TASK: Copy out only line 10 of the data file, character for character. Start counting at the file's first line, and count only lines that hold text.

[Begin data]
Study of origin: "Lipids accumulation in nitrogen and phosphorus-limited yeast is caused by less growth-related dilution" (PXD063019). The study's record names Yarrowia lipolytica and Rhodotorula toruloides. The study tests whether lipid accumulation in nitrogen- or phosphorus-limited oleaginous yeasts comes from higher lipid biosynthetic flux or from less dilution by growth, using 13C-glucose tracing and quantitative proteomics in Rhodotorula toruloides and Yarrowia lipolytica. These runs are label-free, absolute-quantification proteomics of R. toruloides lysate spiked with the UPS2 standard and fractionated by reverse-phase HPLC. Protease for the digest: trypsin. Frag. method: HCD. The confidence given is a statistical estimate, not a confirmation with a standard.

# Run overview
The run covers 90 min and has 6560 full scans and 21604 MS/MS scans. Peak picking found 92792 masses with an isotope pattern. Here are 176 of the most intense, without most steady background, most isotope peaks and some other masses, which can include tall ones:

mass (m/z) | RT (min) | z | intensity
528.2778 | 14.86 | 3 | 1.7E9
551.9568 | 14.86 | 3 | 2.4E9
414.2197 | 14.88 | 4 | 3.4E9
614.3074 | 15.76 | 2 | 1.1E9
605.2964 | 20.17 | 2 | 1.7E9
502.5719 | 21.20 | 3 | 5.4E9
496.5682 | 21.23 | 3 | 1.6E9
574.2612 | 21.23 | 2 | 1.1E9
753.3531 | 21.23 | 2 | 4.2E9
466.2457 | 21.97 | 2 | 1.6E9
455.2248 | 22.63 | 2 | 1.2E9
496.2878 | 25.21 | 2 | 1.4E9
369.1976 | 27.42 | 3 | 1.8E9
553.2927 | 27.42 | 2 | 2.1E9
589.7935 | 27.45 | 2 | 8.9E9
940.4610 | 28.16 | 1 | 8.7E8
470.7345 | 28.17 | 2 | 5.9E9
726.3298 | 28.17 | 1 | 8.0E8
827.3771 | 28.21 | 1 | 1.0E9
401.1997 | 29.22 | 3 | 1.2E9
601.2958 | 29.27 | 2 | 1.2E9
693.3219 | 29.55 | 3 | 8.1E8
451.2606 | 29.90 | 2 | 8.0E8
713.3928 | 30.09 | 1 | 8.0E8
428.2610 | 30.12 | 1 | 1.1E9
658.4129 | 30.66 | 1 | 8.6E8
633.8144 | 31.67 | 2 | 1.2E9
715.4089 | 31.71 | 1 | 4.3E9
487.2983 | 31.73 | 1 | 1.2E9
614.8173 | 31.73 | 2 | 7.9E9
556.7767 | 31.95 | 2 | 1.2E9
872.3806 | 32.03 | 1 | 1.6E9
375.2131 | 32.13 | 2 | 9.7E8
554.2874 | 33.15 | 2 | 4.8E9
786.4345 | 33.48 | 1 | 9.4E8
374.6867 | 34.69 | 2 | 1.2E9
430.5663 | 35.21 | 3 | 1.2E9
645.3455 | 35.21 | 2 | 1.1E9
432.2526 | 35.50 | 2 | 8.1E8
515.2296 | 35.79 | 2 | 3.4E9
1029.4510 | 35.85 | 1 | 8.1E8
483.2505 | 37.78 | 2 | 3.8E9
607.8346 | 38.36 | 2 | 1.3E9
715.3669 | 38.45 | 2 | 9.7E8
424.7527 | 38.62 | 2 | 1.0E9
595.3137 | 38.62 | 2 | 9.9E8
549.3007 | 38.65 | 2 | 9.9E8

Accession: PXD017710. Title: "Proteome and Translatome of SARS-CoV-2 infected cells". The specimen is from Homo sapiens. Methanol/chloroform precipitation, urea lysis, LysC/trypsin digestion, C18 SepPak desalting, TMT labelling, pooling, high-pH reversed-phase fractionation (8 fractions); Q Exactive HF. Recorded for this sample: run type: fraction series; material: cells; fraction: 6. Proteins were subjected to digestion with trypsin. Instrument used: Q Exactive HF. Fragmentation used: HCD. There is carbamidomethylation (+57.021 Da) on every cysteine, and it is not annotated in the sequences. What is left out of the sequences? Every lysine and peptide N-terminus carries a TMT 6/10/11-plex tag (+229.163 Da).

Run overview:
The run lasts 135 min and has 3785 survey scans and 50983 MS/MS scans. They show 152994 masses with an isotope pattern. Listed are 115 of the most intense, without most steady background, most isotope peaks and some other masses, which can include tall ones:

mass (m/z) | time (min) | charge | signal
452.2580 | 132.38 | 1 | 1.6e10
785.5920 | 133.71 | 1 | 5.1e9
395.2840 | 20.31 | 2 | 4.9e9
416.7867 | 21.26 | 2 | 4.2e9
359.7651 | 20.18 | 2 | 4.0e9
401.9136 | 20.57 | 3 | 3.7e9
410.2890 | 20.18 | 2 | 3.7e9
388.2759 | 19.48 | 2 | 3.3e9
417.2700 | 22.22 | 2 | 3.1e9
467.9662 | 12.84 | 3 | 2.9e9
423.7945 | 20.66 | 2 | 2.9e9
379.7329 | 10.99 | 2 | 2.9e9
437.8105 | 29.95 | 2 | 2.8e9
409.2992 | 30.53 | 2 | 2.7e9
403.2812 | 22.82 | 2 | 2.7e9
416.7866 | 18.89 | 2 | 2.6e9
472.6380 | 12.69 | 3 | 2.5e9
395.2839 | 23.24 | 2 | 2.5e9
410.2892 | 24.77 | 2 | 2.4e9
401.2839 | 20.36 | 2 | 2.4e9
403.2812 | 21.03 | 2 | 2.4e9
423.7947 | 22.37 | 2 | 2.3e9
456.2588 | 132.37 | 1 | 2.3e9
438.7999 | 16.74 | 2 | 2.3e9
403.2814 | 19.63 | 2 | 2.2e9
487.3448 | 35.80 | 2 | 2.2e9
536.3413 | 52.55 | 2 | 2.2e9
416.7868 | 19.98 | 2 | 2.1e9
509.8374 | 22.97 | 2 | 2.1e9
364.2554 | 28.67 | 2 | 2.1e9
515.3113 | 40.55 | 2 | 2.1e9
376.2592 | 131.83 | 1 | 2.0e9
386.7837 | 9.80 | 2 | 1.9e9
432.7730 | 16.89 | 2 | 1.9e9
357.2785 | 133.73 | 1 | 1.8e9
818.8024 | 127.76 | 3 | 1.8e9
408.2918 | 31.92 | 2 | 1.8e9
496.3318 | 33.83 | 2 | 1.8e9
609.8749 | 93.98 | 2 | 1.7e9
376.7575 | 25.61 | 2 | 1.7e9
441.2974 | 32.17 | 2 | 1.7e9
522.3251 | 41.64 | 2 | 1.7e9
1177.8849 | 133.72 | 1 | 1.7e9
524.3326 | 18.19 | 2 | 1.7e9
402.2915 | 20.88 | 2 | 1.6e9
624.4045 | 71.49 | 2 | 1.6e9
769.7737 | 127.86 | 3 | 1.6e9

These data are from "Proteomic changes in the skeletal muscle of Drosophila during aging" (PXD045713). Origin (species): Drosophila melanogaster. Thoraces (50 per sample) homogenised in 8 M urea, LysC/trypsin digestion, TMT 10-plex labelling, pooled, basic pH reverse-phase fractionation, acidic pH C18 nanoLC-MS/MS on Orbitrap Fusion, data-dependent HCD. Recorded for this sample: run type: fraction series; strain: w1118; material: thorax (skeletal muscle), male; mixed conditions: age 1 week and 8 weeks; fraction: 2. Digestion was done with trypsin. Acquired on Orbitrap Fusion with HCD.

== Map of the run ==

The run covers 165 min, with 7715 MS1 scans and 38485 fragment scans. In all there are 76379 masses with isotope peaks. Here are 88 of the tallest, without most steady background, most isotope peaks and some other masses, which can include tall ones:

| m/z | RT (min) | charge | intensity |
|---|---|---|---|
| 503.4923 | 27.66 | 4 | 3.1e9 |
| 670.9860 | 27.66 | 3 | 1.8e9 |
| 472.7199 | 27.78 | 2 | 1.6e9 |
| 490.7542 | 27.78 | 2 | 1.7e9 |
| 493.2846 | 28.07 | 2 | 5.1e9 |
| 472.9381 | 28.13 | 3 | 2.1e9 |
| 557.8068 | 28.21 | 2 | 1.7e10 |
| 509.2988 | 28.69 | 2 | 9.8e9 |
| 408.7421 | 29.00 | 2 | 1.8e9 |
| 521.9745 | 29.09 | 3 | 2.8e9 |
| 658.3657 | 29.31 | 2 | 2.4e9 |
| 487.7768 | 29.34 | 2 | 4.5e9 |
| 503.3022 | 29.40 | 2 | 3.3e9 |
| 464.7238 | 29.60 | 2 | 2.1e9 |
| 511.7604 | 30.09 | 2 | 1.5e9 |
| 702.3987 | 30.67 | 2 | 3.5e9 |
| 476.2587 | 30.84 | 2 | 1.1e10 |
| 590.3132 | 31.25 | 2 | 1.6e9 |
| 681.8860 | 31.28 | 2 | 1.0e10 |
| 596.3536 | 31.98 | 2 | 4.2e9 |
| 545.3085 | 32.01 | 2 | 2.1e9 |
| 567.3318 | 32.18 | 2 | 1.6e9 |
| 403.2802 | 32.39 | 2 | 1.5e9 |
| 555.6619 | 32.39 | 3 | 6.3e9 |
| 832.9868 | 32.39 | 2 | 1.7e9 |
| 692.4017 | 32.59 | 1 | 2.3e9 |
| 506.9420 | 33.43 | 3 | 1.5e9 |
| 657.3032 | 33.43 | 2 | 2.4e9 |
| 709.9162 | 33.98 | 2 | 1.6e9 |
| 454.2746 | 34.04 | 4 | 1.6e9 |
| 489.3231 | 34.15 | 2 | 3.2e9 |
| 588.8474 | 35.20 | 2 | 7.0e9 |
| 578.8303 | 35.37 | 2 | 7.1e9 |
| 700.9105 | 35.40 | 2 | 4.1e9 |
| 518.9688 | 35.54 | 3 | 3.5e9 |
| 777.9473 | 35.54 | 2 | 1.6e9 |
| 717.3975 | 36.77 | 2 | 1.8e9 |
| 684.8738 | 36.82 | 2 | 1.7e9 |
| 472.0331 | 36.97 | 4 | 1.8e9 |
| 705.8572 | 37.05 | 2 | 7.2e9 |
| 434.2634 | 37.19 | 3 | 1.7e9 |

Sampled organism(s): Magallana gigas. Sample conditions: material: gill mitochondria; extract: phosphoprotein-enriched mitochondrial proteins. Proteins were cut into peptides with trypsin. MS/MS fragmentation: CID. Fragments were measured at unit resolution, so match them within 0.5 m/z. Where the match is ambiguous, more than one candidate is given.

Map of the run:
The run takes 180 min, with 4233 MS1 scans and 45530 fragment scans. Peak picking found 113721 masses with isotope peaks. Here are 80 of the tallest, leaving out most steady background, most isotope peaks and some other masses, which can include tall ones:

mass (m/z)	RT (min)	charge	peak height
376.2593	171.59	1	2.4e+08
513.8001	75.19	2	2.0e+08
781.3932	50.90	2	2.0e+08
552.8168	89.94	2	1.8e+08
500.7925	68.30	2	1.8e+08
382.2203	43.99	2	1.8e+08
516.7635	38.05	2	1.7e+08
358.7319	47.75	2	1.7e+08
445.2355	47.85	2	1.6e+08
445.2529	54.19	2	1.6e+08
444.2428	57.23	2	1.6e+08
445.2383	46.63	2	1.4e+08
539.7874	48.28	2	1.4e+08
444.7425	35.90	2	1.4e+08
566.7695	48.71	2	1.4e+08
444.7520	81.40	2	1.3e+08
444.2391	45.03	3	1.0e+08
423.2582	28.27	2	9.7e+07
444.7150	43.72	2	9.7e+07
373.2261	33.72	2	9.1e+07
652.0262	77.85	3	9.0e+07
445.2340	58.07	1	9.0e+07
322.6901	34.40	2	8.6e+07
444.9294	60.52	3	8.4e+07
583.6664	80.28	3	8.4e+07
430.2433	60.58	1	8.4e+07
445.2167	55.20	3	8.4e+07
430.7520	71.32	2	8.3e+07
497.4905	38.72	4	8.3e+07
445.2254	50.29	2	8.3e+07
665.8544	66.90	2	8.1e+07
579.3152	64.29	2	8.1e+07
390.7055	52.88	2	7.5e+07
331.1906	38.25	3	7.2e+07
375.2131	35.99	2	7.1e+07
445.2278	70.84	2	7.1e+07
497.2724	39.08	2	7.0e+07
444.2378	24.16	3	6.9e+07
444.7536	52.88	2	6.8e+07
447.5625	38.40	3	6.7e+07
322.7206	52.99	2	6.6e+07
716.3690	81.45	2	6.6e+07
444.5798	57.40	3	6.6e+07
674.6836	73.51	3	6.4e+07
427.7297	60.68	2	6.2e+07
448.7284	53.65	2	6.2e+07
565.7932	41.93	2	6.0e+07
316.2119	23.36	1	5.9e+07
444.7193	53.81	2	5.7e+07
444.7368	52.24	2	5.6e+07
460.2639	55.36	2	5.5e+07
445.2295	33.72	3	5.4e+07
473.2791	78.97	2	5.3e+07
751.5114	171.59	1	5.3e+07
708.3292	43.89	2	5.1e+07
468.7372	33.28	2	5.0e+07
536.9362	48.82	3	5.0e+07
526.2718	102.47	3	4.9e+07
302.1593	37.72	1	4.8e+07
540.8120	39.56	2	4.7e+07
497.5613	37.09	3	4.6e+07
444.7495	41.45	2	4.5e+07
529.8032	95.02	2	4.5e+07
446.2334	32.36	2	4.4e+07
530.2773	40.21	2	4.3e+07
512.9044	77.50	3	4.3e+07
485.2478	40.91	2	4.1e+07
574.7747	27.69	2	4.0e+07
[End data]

502.5719 | 21.20 | 3 | 5.4E9